Thursday, July 14, 2005

"Thus society is in a perpetual state of war."--Reinhold Niebuhr

Harry Shearer:

Despite the admirable cloaking of all this in the garment of "the American public," the White House press corp's anger is based on one thing: Scott McClellan lied to the Whitte House press corps. The President, the Vice President, the Army and Navy football teams, the Secretary of State--all of them can lie to any or all of the planets in the solar system, and hey, that's politics. But, stand at that podium, and lie to those people, and let them eventually find out about it, and, brother, you got trouble.

Reinhold Niebuhr:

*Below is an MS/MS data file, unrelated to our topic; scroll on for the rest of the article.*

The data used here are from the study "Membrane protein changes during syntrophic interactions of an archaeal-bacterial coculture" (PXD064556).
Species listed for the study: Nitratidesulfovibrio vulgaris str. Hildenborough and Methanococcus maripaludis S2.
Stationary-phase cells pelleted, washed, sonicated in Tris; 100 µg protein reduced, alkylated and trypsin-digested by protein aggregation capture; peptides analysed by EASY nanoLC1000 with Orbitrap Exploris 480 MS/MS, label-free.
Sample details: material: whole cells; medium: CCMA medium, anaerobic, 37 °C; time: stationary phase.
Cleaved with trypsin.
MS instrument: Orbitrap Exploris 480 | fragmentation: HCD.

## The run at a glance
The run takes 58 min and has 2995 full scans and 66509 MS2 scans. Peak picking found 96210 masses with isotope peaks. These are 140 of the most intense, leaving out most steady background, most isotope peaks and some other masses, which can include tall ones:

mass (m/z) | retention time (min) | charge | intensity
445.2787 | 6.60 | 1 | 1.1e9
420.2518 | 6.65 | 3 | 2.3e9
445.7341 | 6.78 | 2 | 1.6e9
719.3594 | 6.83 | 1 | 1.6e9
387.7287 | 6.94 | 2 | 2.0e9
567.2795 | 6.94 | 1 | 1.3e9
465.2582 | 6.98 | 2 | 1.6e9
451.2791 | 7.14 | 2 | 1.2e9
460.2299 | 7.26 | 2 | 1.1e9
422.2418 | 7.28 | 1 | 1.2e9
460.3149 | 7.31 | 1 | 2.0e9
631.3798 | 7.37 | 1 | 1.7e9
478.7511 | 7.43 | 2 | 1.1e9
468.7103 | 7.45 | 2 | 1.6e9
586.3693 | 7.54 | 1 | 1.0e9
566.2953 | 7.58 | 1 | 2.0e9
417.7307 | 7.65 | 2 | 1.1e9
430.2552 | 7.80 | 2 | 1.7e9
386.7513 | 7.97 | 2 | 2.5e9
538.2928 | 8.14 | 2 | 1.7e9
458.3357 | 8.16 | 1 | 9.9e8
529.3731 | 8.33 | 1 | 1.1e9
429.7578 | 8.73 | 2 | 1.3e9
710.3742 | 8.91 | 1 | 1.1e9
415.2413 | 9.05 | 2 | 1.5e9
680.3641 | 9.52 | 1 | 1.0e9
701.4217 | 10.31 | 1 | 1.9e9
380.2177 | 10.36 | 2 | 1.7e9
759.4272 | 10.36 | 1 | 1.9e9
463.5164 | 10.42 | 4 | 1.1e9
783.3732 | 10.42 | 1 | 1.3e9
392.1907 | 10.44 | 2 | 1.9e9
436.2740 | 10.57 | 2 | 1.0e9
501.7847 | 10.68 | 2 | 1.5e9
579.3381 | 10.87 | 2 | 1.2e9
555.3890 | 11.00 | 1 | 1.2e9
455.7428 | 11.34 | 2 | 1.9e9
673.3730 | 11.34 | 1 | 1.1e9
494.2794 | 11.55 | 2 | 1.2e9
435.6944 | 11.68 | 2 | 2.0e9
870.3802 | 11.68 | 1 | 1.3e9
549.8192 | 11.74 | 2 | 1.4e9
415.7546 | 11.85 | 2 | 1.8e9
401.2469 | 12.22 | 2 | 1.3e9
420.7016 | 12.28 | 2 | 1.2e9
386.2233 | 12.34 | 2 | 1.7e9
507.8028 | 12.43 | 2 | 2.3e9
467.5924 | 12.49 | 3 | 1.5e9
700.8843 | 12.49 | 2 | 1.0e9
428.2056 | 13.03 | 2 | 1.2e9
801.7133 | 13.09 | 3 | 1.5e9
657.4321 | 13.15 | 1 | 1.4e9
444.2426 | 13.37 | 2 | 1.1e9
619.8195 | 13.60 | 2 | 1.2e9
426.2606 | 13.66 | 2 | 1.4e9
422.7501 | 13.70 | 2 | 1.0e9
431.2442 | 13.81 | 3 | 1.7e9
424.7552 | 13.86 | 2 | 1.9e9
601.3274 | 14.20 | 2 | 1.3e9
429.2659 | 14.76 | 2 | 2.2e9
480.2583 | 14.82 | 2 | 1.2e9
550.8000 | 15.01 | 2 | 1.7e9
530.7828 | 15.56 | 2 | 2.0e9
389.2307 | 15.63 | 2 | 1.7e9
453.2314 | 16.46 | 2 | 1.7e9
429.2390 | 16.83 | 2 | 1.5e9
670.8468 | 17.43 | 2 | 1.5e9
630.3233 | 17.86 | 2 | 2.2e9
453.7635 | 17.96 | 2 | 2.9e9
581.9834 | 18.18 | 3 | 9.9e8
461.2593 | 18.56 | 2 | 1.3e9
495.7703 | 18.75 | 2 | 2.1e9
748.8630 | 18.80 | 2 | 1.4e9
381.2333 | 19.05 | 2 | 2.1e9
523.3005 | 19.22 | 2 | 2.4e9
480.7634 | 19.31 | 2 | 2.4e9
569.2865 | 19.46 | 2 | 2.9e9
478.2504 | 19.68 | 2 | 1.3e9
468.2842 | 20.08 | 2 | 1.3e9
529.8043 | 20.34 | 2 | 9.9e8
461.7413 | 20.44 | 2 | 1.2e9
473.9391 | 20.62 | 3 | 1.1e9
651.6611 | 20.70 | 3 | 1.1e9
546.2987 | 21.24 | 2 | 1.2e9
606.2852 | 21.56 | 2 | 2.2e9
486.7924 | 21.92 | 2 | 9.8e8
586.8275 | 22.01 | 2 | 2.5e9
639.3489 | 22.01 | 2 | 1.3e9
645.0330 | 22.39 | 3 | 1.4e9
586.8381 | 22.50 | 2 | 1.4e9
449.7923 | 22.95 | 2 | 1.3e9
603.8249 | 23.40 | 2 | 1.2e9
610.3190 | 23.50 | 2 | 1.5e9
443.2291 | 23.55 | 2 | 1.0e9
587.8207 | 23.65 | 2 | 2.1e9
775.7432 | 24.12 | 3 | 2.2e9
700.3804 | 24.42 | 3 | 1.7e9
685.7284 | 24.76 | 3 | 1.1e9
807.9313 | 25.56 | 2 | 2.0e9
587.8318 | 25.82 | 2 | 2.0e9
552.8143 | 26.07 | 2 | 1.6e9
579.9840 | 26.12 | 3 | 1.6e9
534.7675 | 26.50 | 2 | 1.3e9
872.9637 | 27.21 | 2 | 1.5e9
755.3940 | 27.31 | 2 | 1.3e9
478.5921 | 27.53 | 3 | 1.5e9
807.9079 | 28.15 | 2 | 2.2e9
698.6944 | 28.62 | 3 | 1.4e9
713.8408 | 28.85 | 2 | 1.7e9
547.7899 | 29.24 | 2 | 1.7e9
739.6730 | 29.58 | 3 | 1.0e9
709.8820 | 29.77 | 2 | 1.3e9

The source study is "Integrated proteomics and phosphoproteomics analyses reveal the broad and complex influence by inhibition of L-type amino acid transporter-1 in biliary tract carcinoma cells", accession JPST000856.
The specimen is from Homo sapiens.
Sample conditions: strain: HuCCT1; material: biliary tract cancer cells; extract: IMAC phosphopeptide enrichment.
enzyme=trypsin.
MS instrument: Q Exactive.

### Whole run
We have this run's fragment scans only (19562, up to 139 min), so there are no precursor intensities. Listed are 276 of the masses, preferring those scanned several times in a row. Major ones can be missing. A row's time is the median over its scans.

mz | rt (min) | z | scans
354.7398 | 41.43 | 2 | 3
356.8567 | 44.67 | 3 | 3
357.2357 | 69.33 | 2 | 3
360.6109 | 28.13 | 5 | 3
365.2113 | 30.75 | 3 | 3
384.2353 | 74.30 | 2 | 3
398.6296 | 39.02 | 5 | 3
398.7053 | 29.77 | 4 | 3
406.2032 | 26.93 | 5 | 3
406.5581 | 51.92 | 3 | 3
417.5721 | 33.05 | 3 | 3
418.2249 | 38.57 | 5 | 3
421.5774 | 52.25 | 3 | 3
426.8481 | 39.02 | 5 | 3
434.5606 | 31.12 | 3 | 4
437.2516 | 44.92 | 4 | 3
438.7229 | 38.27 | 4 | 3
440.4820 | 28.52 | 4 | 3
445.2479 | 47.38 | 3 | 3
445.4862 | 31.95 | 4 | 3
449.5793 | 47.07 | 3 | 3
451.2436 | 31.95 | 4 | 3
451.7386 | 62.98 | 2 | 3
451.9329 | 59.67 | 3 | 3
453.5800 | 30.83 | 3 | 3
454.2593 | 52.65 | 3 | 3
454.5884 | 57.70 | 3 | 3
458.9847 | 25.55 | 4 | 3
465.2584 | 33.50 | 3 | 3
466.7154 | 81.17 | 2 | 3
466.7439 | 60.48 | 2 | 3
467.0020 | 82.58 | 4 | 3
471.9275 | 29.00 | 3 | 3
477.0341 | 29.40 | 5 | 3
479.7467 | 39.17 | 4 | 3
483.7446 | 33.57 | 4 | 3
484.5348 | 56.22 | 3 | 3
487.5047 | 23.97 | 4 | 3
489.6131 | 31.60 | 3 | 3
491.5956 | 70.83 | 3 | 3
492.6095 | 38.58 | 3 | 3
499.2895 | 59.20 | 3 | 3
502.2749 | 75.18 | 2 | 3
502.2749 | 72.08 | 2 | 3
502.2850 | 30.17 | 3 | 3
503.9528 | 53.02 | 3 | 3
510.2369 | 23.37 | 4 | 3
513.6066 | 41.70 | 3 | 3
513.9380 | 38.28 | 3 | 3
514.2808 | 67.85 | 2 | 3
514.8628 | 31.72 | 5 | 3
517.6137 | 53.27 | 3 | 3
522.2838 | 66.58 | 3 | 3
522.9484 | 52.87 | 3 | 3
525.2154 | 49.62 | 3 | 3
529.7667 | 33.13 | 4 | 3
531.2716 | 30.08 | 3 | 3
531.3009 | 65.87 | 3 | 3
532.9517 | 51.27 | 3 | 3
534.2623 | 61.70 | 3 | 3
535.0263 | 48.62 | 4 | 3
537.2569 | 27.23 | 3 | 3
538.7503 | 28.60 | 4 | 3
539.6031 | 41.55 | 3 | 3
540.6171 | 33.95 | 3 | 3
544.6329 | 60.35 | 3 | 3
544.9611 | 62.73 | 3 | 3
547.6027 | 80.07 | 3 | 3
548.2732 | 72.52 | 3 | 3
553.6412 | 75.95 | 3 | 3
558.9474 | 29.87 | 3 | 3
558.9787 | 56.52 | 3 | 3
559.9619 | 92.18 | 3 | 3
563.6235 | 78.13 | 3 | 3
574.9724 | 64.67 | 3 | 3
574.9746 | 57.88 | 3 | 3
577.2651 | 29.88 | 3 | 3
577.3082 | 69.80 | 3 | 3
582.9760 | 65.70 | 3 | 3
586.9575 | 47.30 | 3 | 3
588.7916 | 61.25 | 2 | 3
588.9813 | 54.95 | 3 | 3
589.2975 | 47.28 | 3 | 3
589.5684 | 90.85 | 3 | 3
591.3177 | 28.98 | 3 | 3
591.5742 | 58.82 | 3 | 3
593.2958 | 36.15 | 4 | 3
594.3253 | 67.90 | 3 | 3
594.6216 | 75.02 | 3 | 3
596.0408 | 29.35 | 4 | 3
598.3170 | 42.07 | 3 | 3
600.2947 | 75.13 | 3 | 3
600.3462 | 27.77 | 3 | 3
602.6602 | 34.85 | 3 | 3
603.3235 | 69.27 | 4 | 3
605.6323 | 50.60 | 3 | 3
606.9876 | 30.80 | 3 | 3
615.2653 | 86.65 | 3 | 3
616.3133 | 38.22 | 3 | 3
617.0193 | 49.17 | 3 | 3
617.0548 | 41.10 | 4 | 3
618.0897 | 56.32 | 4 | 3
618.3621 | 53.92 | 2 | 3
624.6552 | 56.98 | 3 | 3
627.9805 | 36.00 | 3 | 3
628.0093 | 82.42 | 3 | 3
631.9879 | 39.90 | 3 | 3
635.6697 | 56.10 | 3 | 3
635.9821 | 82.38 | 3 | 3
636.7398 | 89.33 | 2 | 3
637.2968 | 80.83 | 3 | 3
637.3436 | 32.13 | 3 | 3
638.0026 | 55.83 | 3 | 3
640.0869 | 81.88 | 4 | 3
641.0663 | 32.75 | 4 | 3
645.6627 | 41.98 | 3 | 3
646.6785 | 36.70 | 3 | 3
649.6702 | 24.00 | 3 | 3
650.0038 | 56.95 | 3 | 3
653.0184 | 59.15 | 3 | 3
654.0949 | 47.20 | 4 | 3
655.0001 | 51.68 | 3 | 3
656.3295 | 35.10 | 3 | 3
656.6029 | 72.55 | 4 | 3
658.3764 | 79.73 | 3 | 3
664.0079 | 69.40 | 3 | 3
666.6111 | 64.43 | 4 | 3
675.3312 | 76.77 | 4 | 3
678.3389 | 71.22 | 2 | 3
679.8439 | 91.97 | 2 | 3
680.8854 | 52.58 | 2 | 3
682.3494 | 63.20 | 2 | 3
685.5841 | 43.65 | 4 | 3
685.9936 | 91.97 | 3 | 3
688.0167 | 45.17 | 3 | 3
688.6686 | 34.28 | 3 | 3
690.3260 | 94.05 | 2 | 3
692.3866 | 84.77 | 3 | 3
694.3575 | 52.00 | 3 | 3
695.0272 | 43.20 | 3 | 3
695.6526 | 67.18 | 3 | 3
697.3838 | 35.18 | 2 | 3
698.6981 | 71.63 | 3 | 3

While it is possible for intelligence to increase the range of benevolent impulse, and thus prompt a human being to consider the needs and rights of other than those to whom he is bound by organic and physical relationship, there are definite limits in the capacity of ordinary mortals which makes it impossible for them to grant to others what they claim for themselves. Though educators ever since the eighteenth century have given themselves to the fond illusion that justice through voluntary co-operation waited only upon a more universal or a more adequate educational enterprise, there is good reason to believe that the sentiments of benevolence and social goodwill will never be so pure or powerful, and the rational capacity to consider the rights and needs of others in fair competition with our own will never be so fully developed as to create the possibility for the anarchistic millennium which is the social utopia, either explicit or implicit, of all intellectual or religious moralists.